- Number-crunchers put GOP chances of retaking Senate at 60 percent: report
- Ohio sheriff sends bill to Mexico for cost of jailing illegals
- Fla. voters’ support for medical marijuana bodes well for ballot measure: poll
- Keith Urban concert ends in ‘nutso’ chaos, with dozens arrested, injured
- Very religious still lean toward GOP, reflecting long-term patterns, Gallup poll shows
- Fist bump becoming all the rage for germ-wary handshakers
- Tennessee storms ravage counties, wreck 10 homes
- Chinese police tear down church cross in religion crackdown
- Iraqi Christians rally at White House: ‘Obama, Obama, where are you?’
- Maine police find wife, husband, 3 children dead in home
There goes the neighborhood: Mideast prepping for Syria spillover into all-out religious war
Question of the Day
Top generals from the U.S. and its allies have been meeting this week to discuss the fallout from expected military strikes on Syria, as nations and markets around the region scramble to prepare for a wider conflict in the region.
Senior military officials from Jordan, Saudi Arabia, Qatar, Turkey, Britain, France, Germany, Italy and Canada attended the two-day summit in Amman that wrapped up Monday, a U.S. military official told The Washington Times.
It was co-hosted by U.S. Central Command and the Jordanian Armed Forces and had been planned since June, said the official.
“The event provided a timely opportunity for the defense chiefs to meet … on issues such as the makeup of [Syrian] opposition forces and short- and long-term impacts of the growing refugee crisis, as well as concern for the spread of sectarian violence in the region.”
U.S. Chairman of the Joint Chiefs of Staff Gen. Martin Dempsey and Jordan’s chief of staff, Gen. Mashal Mohammad al-Zaben attended the meeting, as well as Gen. Lloyd J. Austin III, commander of U.S. Central Command.
The conference came as the U.S., France and Britain mulled a response to Syrian President Bashar Assad’s suspected chemical weapons attack that killed hundreds of civilians.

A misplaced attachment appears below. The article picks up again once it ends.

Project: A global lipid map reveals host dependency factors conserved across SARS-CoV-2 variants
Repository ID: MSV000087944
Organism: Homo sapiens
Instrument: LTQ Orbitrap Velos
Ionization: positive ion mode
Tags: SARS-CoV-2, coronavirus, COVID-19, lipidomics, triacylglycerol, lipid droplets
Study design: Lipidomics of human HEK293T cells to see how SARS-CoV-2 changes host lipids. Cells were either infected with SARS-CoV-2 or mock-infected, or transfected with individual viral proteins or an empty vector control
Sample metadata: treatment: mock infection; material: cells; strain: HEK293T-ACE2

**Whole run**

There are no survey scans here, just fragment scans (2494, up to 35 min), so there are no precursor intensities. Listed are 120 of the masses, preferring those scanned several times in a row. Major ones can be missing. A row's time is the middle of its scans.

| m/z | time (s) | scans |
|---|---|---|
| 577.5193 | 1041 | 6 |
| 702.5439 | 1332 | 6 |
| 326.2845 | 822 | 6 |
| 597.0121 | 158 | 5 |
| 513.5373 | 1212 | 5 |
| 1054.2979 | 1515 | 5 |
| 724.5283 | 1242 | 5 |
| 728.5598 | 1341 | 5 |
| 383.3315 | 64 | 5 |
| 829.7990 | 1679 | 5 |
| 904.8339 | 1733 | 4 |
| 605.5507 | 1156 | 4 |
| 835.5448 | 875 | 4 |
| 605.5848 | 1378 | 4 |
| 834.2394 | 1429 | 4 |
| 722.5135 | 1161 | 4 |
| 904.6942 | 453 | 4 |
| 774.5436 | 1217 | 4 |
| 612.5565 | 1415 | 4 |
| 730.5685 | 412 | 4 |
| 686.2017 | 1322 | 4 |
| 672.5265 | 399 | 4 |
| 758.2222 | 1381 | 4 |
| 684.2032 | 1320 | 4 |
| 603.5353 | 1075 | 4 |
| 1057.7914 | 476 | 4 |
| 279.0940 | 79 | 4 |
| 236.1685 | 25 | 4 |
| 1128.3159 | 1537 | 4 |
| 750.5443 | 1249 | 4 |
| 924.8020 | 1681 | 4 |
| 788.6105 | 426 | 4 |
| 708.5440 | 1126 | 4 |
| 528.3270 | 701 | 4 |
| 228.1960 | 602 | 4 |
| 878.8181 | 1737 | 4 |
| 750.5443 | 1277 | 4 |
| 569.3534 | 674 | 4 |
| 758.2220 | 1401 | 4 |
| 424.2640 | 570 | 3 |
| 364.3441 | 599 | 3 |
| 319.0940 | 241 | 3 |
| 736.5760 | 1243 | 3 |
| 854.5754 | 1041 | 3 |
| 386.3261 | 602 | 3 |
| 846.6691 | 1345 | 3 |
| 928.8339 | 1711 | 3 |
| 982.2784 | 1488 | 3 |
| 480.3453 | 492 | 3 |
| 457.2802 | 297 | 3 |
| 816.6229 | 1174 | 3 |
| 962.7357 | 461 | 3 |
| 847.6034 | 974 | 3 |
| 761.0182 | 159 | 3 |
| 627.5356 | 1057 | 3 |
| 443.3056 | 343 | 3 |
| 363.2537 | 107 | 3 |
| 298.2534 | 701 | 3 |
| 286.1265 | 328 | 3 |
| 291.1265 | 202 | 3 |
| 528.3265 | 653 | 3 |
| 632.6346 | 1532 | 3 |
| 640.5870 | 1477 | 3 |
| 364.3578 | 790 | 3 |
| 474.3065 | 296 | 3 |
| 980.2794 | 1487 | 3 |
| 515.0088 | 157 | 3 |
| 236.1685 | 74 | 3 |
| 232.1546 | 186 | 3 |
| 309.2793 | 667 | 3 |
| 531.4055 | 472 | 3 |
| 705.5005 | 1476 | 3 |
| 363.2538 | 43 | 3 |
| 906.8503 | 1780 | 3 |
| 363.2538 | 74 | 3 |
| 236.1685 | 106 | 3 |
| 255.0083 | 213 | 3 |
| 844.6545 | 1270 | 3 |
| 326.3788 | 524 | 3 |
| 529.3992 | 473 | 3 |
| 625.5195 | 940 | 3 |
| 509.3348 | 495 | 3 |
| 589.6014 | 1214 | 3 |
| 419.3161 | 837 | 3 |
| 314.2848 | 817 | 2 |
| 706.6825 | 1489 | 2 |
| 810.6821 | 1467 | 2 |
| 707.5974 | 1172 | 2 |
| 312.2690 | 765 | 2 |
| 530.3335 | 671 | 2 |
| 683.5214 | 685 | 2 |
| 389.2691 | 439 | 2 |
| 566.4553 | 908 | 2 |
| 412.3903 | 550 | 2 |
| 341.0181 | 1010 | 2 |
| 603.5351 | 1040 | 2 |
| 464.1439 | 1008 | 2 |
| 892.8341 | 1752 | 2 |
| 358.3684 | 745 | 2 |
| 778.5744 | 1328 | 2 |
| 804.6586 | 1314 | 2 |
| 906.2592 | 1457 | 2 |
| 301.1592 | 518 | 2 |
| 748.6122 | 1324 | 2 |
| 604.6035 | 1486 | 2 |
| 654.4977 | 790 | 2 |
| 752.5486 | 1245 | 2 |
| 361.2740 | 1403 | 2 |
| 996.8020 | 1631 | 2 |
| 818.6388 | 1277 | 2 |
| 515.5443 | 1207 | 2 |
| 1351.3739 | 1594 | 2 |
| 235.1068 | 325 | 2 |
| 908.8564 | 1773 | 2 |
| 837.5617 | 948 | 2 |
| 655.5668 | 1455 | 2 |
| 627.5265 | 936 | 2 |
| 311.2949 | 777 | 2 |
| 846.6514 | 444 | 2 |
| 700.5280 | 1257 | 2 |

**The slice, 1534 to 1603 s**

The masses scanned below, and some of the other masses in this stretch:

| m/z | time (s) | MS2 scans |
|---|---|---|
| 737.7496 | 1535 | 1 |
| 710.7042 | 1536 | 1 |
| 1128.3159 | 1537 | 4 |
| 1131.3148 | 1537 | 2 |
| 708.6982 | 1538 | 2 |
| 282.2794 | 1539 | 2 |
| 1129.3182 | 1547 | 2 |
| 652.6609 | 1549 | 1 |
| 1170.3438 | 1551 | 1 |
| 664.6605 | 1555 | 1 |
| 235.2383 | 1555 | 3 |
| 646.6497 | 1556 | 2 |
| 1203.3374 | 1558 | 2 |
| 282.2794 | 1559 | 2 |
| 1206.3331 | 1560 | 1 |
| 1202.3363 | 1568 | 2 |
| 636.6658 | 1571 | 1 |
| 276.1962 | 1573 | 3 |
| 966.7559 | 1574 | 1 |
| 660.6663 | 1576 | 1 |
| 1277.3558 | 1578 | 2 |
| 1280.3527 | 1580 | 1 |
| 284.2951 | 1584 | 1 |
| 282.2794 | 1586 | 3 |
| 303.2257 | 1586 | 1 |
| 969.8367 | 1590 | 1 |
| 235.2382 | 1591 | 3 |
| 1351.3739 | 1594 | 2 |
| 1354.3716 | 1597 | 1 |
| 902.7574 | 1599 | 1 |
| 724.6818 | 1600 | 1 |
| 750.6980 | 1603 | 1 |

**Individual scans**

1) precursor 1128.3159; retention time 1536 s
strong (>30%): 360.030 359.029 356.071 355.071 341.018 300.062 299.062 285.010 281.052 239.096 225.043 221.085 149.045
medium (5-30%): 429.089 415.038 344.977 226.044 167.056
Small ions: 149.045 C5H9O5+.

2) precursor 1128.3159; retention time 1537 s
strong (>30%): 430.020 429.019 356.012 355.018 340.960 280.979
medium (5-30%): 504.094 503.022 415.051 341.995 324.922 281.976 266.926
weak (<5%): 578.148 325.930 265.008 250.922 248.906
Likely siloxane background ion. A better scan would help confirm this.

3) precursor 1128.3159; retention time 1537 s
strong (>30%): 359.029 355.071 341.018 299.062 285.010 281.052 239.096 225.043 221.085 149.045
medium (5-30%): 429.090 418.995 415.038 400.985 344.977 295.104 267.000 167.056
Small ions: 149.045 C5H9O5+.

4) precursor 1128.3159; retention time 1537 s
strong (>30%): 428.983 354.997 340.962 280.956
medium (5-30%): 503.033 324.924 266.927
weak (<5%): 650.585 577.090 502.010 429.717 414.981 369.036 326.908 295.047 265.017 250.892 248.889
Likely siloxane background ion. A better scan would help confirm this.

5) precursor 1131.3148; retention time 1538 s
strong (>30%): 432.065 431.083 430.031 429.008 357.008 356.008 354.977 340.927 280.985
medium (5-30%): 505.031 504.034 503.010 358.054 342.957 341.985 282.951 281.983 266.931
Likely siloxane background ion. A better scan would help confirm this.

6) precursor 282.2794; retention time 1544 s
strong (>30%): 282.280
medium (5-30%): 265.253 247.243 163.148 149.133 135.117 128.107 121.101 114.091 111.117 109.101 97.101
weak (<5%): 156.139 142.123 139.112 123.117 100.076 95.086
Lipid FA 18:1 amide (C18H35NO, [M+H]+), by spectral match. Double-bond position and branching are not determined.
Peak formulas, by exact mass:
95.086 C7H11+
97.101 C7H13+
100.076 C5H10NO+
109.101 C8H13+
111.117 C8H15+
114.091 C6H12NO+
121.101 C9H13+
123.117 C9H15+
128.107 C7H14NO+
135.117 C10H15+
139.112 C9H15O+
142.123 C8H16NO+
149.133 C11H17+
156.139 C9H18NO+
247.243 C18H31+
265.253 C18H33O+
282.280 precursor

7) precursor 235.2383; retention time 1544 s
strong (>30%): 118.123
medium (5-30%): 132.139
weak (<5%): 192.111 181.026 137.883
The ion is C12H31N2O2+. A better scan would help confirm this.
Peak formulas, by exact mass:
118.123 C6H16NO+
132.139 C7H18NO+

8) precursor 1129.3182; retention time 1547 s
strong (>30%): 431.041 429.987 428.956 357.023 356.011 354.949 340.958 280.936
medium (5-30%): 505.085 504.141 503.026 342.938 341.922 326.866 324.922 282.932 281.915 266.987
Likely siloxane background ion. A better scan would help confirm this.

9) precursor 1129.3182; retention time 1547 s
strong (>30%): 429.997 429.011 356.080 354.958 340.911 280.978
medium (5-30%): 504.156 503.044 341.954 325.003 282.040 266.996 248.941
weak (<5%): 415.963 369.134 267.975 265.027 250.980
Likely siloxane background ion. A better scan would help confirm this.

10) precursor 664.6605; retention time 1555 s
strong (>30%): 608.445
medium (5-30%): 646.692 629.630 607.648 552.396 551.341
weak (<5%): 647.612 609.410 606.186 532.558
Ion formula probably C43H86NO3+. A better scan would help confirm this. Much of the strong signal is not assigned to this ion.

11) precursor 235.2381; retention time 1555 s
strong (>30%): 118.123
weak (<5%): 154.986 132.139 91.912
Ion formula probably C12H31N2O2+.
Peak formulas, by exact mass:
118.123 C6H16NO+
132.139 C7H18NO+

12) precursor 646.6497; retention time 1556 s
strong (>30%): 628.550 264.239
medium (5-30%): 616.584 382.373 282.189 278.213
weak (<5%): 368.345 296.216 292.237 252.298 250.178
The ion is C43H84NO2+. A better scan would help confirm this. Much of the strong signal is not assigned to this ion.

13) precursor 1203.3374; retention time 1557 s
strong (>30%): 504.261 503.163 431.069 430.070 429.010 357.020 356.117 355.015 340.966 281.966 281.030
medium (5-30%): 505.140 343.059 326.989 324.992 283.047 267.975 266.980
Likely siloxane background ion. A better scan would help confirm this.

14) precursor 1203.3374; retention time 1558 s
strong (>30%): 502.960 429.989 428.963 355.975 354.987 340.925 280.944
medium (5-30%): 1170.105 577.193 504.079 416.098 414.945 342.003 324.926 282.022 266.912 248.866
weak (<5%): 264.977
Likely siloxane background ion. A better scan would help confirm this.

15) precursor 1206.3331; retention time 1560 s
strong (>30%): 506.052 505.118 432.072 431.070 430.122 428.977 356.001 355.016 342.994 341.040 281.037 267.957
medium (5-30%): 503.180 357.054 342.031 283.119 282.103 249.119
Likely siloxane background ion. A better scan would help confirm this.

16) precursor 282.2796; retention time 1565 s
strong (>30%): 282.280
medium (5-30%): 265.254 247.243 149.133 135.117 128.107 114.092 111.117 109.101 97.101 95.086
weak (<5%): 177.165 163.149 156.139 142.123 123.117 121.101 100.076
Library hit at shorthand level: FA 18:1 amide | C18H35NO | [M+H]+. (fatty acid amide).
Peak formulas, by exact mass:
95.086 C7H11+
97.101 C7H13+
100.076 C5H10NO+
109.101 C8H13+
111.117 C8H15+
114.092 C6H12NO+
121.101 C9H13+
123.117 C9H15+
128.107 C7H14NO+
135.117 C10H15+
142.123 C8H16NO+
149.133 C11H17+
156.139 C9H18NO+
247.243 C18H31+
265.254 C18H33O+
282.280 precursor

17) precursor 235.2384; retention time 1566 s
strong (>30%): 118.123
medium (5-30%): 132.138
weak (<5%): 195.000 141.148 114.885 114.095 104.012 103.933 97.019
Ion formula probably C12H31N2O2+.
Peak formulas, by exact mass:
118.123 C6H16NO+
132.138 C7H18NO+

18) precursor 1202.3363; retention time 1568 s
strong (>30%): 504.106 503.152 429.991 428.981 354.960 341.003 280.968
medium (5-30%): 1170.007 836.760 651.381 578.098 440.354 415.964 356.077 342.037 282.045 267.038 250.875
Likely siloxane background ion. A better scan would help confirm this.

In Washington, Defense Department spokesman George Little told The Associated Press earlier this week that the emergency summit in Amman aimed at achieving a better understanding of the impact of a broadening regional conflict might have, among other things.
Other nations in the region were scrambling to prepare for spillover from a U.S. strike, which Syria’s neighbors fear will draw them into a broader war in the Mideast between Sunni and Shiia Muslims.
Mr. Assad is an Alawite, a branch of the Shia school of Islam, which is also the official religion in theocratic Iran, his main sponsor in the region.
Iraq is majority Shia, and there is already a violent insurgency by Sunni terrorist groups there. Dozens die almost daily in car bomb and other terrorist attacks by al Qaeda-aligned Sunni extremists.
Most of the rebels fighting Damascus are also Sunnis, and many are linked with al Qaeda in Iraq.
Jordan is ruled by a Sunni monarchy, as are the Gulf states, though they all have Shiite populations of varying sizes. Bahrain, home of the U.S. Navy’s 5th Fleet, has a majority Shiite population.
Lebanon, the country worst hit so far by violent spillover from Syria, is a religious and ethnic patchwork of Muslims, Christians, Arabs and others. It is led by the Iranian-backed Shiite militant group Hezbollah, which has been fighting alongside government forces in Syria to such deadly effect.
This week, Hezbollah’s political heartlands in Beirut’s suburbs have been struck by indiscriminate and deadly car bombs blamed on Sunni extremists.
And with the threat of a U.S. strike looming, refugees are arriving in Lebanon from Syria the at the rate of 1,000 every day, according to U.N. figures released Thursday.
© Copyright 2014 The Washington Times, LLC. Click here for reprint permission.
About the Author
Shaun Waterman is an award-winning reporter for The Washington Times, covering foreign affairs, defense and cybersecurity. He was a senior editor and correspondent for United Press International for nearly a decade, and has covered the Department of Homeland Security since 2003. His reporting on the Sept. 11 Commission and the tortuous process by which some of its recommendations finally became ...
- Senator's memo shows Iran links in Homeland Security's troubled immigration program
- Help wanted: Homeland Security plagued by vacancies at the top
- Dems back bill to fix problems in investor visa program
- Democrats proceed with Mayorkas vote despite pending investigation
- NSA monitored 'World of Warcraft' players
Latest Blog Entries
TWT Video Picks
By Mark Davis
The nation founders, the Lone Star State thrives
- CURL: Obama, staffers not even pretending any more
- Tennessee Gov. Haslam slams White House for secret dump of illegals in his state
- Rahm Emanuel: Send illegal immigrant shelter kids to Chicago
- 'Pocket drones': U.S. Army developing tiny spies for the next big war
- D.C. seeks stay in order striking down ban on handguns in public
- Family of Marine killed in Afghanistan pushes back against cover-up
- HAYDEN: Intelligence, evidence and the case against Russia
- Tennessee storms ravage counties, wreck 10 homes
- Libya now nation at risk with weak U.S. influence; embassy closes as chaos grows
- Washington Times strikes content and marketing partnership with Redskins
Obama's biggest White House 'fails'
Celebrities turned politicians
Athletes turned actors
20 gadgets that changed the world
Fighting in Iraq